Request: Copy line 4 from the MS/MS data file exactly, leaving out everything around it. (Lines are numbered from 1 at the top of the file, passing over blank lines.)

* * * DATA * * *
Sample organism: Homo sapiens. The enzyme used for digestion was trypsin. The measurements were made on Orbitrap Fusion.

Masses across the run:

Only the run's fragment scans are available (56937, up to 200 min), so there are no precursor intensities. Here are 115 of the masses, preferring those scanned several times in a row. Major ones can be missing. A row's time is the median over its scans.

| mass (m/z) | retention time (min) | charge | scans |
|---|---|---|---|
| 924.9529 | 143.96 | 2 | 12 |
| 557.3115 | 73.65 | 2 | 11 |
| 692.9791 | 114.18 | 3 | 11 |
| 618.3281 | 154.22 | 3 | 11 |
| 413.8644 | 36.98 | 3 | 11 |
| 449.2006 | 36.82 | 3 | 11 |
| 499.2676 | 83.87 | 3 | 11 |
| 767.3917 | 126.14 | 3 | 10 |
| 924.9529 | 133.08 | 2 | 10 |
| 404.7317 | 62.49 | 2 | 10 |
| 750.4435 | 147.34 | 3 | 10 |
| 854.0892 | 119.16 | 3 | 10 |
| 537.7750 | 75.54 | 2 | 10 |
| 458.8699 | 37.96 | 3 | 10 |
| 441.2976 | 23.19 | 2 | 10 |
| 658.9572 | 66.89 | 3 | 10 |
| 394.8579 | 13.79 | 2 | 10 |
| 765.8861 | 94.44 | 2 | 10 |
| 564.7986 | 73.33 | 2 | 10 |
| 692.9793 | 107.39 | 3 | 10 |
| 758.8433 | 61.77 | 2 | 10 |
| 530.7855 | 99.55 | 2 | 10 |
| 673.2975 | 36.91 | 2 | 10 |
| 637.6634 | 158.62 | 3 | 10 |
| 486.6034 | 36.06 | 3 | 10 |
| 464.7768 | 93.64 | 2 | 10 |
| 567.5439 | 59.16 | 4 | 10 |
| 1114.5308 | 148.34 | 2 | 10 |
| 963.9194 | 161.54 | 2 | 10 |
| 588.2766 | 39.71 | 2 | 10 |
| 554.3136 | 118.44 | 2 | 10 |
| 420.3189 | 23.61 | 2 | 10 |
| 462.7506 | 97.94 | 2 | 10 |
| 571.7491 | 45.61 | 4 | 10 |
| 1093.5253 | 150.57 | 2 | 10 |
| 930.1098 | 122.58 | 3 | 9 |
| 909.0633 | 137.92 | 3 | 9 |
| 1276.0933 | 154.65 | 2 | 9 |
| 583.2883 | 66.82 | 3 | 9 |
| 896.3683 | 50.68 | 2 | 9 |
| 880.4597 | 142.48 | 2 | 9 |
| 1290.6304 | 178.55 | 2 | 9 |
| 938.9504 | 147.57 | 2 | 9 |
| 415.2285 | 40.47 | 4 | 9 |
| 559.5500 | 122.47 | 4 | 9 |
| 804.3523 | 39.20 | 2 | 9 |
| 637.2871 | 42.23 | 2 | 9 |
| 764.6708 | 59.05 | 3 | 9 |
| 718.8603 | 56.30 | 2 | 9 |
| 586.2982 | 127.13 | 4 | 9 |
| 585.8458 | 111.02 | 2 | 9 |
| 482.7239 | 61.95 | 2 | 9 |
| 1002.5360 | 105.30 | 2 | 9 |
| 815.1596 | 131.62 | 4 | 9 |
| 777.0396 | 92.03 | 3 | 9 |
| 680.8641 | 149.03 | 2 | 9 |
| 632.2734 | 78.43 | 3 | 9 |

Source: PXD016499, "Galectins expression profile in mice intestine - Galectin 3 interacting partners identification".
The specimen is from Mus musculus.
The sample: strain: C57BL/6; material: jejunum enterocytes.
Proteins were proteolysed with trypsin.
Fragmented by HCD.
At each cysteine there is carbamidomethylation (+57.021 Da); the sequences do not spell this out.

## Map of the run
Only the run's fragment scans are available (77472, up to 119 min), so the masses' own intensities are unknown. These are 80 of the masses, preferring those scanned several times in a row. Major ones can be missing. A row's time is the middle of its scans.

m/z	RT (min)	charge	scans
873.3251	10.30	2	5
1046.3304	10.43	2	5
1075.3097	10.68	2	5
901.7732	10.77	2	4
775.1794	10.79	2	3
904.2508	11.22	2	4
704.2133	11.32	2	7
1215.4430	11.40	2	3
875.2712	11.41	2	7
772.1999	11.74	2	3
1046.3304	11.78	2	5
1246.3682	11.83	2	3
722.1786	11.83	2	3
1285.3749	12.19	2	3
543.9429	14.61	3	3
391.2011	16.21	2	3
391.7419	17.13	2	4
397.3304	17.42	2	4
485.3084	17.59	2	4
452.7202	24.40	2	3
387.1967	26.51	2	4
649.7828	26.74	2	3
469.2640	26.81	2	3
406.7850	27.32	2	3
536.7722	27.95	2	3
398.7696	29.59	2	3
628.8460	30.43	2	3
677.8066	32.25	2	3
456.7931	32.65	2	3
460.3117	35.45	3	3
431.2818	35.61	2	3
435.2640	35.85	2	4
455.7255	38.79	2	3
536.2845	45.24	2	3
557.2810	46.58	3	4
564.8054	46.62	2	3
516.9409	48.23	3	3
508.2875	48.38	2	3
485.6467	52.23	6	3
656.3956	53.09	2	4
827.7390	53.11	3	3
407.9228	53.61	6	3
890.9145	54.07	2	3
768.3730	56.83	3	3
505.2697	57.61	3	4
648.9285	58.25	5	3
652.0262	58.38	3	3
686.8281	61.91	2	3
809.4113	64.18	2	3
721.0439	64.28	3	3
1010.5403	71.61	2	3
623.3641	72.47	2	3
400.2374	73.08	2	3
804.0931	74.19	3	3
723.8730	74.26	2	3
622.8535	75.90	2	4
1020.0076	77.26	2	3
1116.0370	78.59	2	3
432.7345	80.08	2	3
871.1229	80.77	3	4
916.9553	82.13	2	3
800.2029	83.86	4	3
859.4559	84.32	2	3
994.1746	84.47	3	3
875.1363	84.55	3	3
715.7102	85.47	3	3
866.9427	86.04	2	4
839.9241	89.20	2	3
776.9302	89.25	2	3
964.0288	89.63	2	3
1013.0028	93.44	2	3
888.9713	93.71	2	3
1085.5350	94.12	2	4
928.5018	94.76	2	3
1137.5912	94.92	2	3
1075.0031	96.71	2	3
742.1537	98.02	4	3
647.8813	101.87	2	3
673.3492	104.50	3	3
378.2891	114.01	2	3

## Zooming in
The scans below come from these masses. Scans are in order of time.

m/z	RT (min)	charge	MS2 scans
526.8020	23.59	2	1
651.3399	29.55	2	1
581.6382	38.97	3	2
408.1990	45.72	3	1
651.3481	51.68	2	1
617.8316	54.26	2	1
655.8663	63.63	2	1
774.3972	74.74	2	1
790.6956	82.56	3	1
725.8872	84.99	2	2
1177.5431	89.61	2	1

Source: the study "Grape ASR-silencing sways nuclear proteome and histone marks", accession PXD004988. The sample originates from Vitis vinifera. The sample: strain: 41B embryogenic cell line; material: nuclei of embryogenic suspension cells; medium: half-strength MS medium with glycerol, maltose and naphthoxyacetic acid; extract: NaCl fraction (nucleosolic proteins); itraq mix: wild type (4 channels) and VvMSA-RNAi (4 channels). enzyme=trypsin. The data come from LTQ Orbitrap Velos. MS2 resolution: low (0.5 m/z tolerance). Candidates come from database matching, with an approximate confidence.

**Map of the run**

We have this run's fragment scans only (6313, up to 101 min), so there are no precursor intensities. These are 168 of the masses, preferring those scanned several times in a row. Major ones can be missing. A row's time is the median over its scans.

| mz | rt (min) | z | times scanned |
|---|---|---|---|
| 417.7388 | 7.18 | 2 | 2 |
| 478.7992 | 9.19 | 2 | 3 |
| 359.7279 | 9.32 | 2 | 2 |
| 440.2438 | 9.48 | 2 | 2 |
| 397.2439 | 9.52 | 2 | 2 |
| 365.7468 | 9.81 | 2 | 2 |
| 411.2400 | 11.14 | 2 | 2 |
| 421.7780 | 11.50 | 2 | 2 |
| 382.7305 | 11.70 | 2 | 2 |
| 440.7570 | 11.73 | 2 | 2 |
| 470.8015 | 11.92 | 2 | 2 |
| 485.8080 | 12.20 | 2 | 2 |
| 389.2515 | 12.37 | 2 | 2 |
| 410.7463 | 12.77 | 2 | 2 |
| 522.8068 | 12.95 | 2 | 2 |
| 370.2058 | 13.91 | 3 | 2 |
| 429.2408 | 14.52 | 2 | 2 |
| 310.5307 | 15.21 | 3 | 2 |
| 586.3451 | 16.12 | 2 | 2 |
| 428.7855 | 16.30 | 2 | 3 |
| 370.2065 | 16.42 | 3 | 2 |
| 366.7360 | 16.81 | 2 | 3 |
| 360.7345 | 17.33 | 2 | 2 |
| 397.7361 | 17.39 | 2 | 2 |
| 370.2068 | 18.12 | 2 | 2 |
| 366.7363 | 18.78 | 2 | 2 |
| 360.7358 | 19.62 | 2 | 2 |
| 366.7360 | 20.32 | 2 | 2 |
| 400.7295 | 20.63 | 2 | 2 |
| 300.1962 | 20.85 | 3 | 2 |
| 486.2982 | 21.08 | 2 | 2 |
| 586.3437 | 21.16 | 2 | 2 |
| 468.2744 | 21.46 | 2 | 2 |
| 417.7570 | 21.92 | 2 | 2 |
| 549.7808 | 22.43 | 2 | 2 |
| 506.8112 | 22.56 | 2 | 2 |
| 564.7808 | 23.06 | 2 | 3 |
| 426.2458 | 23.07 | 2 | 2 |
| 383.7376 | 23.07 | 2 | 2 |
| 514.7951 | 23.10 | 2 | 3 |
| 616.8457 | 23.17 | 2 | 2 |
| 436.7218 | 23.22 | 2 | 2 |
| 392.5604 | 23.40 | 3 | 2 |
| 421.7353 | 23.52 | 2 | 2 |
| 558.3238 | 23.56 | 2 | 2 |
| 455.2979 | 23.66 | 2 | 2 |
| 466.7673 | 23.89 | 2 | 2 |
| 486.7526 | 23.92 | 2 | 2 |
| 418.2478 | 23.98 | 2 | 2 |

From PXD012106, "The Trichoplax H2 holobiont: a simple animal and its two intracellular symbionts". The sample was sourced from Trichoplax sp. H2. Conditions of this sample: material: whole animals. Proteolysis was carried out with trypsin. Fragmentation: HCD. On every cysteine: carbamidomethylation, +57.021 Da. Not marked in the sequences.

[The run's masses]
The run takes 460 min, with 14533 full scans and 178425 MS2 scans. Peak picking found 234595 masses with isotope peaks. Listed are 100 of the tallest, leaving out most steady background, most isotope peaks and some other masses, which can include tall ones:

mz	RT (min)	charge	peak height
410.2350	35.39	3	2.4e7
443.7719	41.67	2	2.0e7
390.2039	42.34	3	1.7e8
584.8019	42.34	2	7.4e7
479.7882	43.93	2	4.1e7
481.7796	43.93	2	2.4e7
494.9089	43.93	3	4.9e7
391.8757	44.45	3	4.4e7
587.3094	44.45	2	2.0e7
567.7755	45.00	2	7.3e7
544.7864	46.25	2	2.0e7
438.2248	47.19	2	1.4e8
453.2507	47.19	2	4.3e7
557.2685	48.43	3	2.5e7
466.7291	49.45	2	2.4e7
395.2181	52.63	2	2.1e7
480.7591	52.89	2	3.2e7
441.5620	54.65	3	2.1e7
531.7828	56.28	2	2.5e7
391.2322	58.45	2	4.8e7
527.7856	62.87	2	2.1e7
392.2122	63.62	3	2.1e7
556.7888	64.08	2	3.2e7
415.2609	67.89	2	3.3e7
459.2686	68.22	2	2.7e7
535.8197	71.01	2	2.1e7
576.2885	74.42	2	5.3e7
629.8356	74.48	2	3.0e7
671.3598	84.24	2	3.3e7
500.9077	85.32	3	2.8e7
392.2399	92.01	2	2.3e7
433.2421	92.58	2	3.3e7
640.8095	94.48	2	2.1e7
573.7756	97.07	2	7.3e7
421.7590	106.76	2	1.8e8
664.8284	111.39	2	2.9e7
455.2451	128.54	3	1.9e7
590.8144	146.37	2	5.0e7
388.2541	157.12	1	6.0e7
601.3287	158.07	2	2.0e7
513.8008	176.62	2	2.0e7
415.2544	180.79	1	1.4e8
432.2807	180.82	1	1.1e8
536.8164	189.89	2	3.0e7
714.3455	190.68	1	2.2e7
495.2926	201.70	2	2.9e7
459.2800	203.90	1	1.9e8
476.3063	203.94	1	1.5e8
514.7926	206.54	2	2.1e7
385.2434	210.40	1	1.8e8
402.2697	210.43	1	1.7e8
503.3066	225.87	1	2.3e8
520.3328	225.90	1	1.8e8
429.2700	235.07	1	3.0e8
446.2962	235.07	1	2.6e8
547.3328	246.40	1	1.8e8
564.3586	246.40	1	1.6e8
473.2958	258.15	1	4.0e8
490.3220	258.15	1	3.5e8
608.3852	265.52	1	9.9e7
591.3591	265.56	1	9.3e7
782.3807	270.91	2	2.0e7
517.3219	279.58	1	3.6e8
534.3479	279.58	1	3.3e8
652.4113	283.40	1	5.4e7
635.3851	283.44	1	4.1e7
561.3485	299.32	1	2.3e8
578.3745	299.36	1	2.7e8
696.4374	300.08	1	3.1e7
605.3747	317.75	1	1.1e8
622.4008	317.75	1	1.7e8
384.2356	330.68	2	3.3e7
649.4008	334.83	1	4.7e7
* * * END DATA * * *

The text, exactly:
| mass (m/z) | retention time (min) | charge | scans |